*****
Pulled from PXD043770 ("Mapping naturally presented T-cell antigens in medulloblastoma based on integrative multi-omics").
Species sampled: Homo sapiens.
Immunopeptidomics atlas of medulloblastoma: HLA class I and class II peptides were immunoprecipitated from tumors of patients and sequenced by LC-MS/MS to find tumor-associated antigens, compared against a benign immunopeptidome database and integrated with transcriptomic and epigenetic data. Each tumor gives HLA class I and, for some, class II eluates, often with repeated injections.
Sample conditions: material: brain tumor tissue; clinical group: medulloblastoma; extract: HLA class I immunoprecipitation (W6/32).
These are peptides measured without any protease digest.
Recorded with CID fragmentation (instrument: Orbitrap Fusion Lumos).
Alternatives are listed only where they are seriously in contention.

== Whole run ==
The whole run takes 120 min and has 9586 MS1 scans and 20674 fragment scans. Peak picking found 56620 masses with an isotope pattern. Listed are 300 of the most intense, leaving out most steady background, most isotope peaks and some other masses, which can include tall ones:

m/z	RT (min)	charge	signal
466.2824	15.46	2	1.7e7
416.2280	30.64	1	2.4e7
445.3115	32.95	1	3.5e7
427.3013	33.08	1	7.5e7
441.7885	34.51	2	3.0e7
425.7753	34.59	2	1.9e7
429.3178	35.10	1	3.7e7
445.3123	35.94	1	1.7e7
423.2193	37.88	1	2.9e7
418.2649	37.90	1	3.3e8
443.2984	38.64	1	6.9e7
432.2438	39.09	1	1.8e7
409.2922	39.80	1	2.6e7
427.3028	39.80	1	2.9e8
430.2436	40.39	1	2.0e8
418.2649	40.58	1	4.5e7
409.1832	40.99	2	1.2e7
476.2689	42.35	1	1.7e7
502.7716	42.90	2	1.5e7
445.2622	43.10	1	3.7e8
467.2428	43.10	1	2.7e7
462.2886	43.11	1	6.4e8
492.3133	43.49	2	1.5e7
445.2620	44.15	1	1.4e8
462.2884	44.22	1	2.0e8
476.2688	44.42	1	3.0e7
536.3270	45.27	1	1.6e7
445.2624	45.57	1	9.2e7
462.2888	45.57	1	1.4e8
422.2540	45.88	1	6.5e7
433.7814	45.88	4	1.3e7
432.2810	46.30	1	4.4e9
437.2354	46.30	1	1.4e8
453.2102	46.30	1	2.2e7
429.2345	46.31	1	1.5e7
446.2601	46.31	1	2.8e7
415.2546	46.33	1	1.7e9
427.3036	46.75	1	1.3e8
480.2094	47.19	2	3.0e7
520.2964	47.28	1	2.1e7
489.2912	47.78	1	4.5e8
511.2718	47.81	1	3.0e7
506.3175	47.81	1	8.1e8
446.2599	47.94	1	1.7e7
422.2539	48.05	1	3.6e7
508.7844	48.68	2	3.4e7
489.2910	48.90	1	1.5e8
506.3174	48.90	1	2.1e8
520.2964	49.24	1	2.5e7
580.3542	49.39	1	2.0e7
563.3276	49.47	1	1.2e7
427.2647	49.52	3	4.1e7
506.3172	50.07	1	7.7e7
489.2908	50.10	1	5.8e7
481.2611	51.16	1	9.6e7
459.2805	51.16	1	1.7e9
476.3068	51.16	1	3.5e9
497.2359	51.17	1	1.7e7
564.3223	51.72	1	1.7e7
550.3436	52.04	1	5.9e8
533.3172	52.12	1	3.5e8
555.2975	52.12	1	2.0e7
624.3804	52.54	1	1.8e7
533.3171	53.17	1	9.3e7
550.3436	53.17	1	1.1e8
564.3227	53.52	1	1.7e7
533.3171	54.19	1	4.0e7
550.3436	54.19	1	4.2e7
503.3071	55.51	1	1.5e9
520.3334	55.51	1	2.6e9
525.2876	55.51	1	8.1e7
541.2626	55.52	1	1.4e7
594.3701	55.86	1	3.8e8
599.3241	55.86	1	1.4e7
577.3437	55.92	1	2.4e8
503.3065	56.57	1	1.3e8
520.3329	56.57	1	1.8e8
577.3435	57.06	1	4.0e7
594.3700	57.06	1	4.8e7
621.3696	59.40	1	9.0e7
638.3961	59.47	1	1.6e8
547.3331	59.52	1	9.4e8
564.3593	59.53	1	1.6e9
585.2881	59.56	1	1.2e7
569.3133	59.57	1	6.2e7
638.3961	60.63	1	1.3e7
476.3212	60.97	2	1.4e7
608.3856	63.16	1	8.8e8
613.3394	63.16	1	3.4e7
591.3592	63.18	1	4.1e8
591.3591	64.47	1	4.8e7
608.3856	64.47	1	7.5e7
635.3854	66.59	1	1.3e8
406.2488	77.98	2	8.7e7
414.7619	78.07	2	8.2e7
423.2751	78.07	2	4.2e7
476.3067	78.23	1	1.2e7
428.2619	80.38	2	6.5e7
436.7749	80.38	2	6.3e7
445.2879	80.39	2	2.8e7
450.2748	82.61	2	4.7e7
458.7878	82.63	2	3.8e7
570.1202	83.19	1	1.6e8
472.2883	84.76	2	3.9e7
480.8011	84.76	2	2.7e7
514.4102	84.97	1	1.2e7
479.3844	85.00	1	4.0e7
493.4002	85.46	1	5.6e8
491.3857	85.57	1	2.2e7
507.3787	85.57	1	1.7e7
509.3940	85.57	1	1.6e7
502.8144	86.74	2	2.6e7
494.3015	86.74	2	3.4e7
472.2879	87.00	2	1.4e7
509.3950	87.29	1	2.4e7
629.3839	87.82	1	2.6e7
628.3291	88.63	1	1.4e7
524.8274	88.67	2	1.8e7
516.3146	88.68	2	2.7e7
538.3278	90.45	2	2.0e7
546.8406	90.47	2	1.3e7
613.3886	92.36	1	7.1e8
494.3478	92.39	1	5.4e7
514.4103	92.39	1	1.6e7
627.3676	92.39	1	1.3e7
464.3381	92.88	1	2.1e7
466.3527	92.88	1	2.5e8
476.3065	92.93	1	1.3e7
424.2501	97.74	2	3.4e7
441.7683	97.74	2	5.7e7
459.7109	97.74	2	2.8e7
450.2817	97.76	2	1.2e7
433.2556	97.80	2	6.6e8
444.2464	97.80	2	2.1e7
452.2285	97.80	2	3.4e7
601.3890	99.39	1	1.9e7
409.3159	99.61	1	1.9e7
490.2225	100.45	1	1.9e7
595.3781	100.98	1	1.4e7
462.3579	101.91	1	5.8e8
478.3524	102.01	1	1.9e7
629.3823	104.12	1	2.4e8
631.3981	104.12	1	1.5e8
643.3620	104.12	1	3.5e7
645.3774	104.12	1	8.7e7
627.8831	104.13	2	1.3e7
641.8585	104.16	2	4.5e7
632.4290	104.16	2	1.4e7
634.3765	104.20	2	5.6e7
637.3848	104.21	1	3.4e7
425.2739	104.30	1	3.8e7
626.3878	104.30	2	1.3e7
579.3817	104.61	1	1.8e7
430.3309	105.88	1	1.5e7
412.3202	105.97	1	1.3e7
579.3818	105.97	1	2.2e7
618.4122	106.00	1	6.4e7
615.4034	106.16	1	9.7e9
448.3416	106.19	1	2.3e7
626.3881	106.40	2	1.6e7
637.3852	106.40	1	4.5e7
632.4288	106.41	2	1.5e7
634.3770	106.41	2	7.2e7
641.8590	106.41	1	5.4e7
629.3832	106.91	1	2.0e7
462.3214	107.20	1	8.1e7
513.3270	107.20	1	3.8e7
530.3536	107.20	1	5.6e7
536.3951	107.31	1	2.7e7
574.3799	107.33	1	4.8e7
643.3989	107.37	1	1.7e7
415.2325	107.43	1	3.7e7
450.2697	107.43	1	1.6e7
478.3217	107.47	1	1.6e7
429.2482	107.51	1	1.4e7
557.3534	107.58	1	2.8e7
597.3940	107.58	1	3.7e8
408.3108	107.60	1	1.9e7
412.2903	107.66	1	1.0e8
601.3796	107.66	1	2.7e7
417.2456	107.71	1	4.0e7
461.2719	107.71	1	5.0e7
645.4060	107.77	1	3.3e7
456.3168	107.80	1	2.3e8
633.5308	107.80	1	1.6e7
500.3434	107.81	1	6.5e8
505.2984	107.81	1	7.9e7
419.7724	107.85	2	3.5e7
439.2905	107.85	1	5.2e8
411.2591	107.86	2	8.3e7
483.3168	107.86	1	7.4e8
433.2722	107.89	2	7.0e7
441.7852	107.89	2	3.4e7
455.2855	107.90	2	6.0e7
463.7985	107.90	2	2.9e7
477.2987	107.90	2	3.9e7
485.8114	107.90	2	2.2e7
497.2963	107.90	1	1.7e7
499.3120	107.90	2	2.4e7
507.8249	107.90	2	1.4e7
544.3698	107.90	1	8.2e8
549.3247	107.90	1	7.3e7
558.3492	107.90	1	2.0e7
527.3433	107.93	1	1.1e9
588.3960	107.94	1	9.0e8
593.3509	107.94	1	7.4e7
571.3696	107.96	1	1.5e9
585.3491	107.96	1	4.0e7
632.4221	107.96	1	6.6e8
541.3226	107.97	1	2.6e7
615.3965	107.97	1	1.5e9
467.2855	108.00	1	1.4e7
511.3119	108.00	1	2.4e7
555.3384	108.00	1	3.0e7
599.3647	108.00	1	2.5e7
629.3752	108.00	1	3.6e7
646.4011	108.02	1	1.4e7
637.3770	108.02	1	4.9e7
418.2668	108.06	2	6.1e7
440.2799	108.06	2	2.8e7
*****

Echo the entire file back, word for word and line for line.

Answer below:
Pulled from PXD043770 ("Mapping naturally presented T-cell antigens in medulloblastoma based on integrative multi-omics").
Species sampled: Homo sapiens.
Immunopeptidomics atlas of medulloblastoma: HLA class I and class II peptides were immunoprecipitated from tumors of patients and sequenced by LC-MS/MS to find tumor-associated antigens, compared against a benign immunopeptidome database and integrated with transcriptomic and epigenetic data. Each tumor gives HLA class I and, for some, class II eluates, often with repeated injections.
Sample conditions: material: brain tumor tissue; clinical group: medulloblastoma; extract: HLA class I immunoprecipitation (W6/32).
These are peptides measured without any protease digest.
Recorded with CID fragmentation (instrument: Orbitrap Fusion Lumos).
Alternatives are listed only where they are seriously in contention.

== Whole run ==
The whole run takes 120 min and has 9586 MS1 scans and 20674 fragment scans. Peak picking found 56620 masses with an isotope pattern. Listed are 300 of the most intense, leaving out most steady background, most isotope peaks and some other masses, which can include tall ones:

m/z	RT (min)	charge	signal
466.2824	15.46	2	1.7e7
416.2280	30.64	1	2.4e7
445.3115	32.95	1	3.5e7
427.3013	33.08	1	7.5e7
441.7885	34.51	2	3.0e7
425.7753	34.59	2	1.9e7
429.3178	35.10	1	3.7e7
445.3123	35.94	1	1.7e7
423.2193	37.88	1	2.9e7
418.2649	37.90	1	3.3e8
443.2984	38.64	1	6.9e7
432.2438	39.09	1	1.8e7
409.2922	39.80	1	2.6e7
427.3028	39.80	1	2.9e8
430.2436	40.39	1	2.0e8
418.2649	40.58	1	4.5e7
409.1832	40.99	2	1.2e7
476.2689	42.35	1	1.7e7
502.7716	42.90	2	1.5e7
445.2622	43.10	1	3.7e8
467.2428	43.10	1	2.7e7
462.2886	43.11	1	6.4e8
492.3133	43.49	2	1.5e7
445.2620	44.15	1	1.4e8
462.2884	44.22	1	2.0e8
476.2688	44.42	1	3.0e7
536.3270	45.27	1	1.6e7
445.2624	45.57	1	9.2e7
462.2888	45.57	1	1.4e8
422.2540	45.88	1	6.5e7
433.7814	45.88	4	1.3e7
432.2810	46.30	1	4.4e9
437.2354	46.30	1	1.4e8
453.2102	46.30	1	2.2e7
429.2345	46.31	1	1.5e7
446.2601	46.31	1	2.8e7
415.2546	46.33	1	1.7e9
427.3036	46.75	1	1.3e8
480.2094	47.19	2	3.0e7
520.2964	47.28	1	2.1e7
489.2912	47.78	1	4.5e8
511.2718	47.81	1	3.0e7
506.3175	47.81	1	8.1e8
446.2599	47.94	1	1.7e7
422.2539	48.05	1	3.6e7
508.7844	48.68	2	3.4e7
489.2910	48.90	1	1.5e8
506.3174	48.90	1	2.1e8
520.2964	49.24	1	2.5e7
580.3542	49.39	1	2.0e7
563.3276	49.47	1	1.2e7
427.2647	49.52	3	4.1e7
506.3172	50.07	1	7.7e7
489.2908	50.10	1	5.8e7
481.2611	51.16	1	9.6e7
459.2805	51.16	1	1.7e9
476.3068	51.16	1	3.5e9
497.2359	51.17	1	1.7e7
564.3223	51.72	1	1.7e7
550.3436	52.04	1	5.9e8
533.3172	52.12	1	3.5e8
555.2975	52.12	1	2.0e7
624.3804	52.54	1	1.8e7
533.3171	53.17	1	9.3e7
550.3436	53.17	1	1.1e8
564.3227	53.52	1	1.7e7
533.3171	54.19	1	4.0e7
550.3436	54.19	1	4.2e7
503.3071	55.51	1	1.5e9
520.3334	55.51	1	2.6e9
525.2876	55.51	1	8.1e7
541.2626	55.52	1	1.4e7
594.3701	55.86	1	3.8e8
599.3241	55.86	1	1.4e7
577.3437	55.92	1	2.4e8
503.3065	56.57	1	1.3e8
520.3329	56.57	1	1.8e8
577.3435	57.06	1	4.0e7
594.3700	57.06	1	4.8e7
621.3696	59.40	1	9.0e7
638.3961	59.47	1	1.6e8
547.3331	59.52	1	9.4e8
564.3593	59.53	1	1.6e9
585.2881	59.56	1	1.2e7
569.3133	59.57	1	6.2e7
638.3961	60.63	1	1.3e7
476.3212	60.97	2	1.4e7
608.3856	63.16	1	8.8e8
613.3394	63.16	1	3.4e7
591.3592	63.18	1	4.1e8
591.3591	64.47	1	4.8e7
608.3856	64.47	1	7.5e7
635.3854	66.59	1	1.3e8
406.2488	77.98	2	8.7e7
414.7619	78.07	2	8.2e7
423.2751	78.07	2	4.2e7
476.3067	78.23	1	1.2e7
428.2619	80.38	2	6.5e7
436.7749	80.38	2	6.3e7
445.2879	80.39	2	2.8e7
450.2748	82.61	2	4.7e7
458.7878	82.63	2	3.8e7
570.1202	83.19	1	1.6e8
472.2883	84.76	2	3.9e7
480.8011	84.76	2	2.7e7
514.4102	84.97	1	1.2e7
479.3844	85.00	1	4.0e7
493.4002	85.46	1	5.6e8
491.3857	85.57	1	2.2e7
507.3787	85.57	1	1.7e7
509.3940	85.57	1	1.6e7
502.8144	86.74	2	2.6e7
494.3015	86.74	2	3.4e7
472.2879	87.00	2	1.4e7
509.3950	87.29	1	2.4e7
629.3839	87.82	1	2.6e7
628.3291	88.63	1	1.4e7
524.8274	88.67	2	1.8e7
516.3146	88.68	2	2.7e7
538.3278	90.45	2	2.0e7
546.8406	90.47	2	1.3e7
613.3886	92.36	1	7.1e8
494.3478	92.39	1	5.4e7
514.4103	92.39	1	1.6e7
627.3676	92.39	1	1.3e7
464.3381	92.88	1	2.1e7
466.3527	92.88	1	2.5e8
476.3065	92.93	1	1.3e7
424.2501	97.74	2	3.4e7
441.7683	97.74	2	5.7e7
459.7109	97.74	2	2.8e7
450.2817	97.76	2	1.2e7
433.2556	97.80	2	6.6e8
444.2464	97.80	2	2.1e7
452.2285	97.80	2	3.4e7
601.3890	99.39	1	1.9e7
409.3159	99.61	1	1.9e7
490.2225	100.45	1	1.9e7
595.3781	100.98	1	1.4e7
462.3579	101.91	1	5.8e8
478.3524	102.01	1	1.9e7
629.3823	104.12	1	2.4e8
631.3981	104.12	1	1.5e8
643.3620	104.12	1	3.5e7
645.3774	104.12	1	8.7e7
627.8831	104.13	2	1.3e7
641.8585	104.16	2	4.5e7
632.4290	104.16	2	1.4e7
634.3765	104.20	2	5.6e7
637.3848	104.21	1	3.4e7
425.2739	104.30	1	3.8e7
626.3878	104.30	2	1.3e7
579.3817	104.61	1	1.8e7
430.3309	105.88	1	1.5e7
412.3202	105.97	1	1.3e7
579.3818	105.97	1	2.2e7
618.4122	106.00	1	6.4e7
615.4034	106.16	1	9.7e9
448.3416	106.19	1	2.3e7
626.3881	106.40	2	1.6e7
637.3852	106.40	1	4.5e7
632.4288	106.41	2	1.5e7
634.3770	106.41	2	7.2e7
641.8590	106.41	1	5.4e7
629.3832	106.91	1	2.0e7
462.3214	107.20	1	8.1e7
513.3270	107.20	1	3.8e7
530.3536	107.20	1	5.6e7
536.3951	107.31	1	2.7e7
574.3799	107.33	1	4.8e7
643.3989	107.37	1	1.7e7
415.2325	107.43	1	3.7e7
450.2697	107.43	1	1.6e7
478.3217	107.47	1	1.6e7
429.2482	107.51	1	1.4e7
557.3534	107.58	1	2.8e7
597.3940	107.58	1	3.7e8
408.3108	107.60	1	1.9e7
412.2903	107.66	1	1.0e8
601.3796	107.66	1	2.7e7
417.2456	107.71	1	4.0e7
461.2719	107.71	1	5.0e7
645.4060	107.77	1	3.3e7
456.3168	107.80	1	2.3e8
633.5308	107.80	1	1.6e7
500.3434	107.81	1	6.5e8
505.2984	107.81	1	7.9e7
419.7724	107.85	2	3.5e7
439.2905	107.85	1	5.2e8
411.2591	107.86	2	8.3e7
483.3168	107.86	1	7.4e8
433.2722	107.89	2	7.0e7
441.7852	107.89	2	3.4e7
455.2855	107.90	2	6.0e7
463.7985	107.90	2	2.9e7
477.2987	107.90	2	3.9e7
485.8114	107.90	2	2.2e7
497.2963	107.90	1	1.7e7
499.3120	107.90	2	2.4e7
507.8249	107.90	2	1.4e7
544.3698	107.90	1	8.2e8
549.3247	107.90	1	7.3e7
558.3492	107.90	1	2.0e7
527.3433	107.93	1	1.1e9
588.3960	107.94	1	9.0e8
593.3509	107.94	1	7.4e7
571.3696	107.96	1	1.5e9
585.3491	107.96	1	4.0e7
632.4221	107.96	1	6.6e8
541.3226	107.97	1	2.6e7
615.3965	107.97	1	1.5e9
467.2855	108.00	1	1.4e7
511.3119	108.00	1	2.4e7
555.3384	108.00	1	3.0e7
599.3647	108.00	1	2.5e7
629.3752	108.00	1	3.6e7
646.4011	108.02	1	1.4e7
637.3770	108.02	1	4.9e7
418.2668	108.06	2	6.1e7
440.2799	108.06	2	2.8e7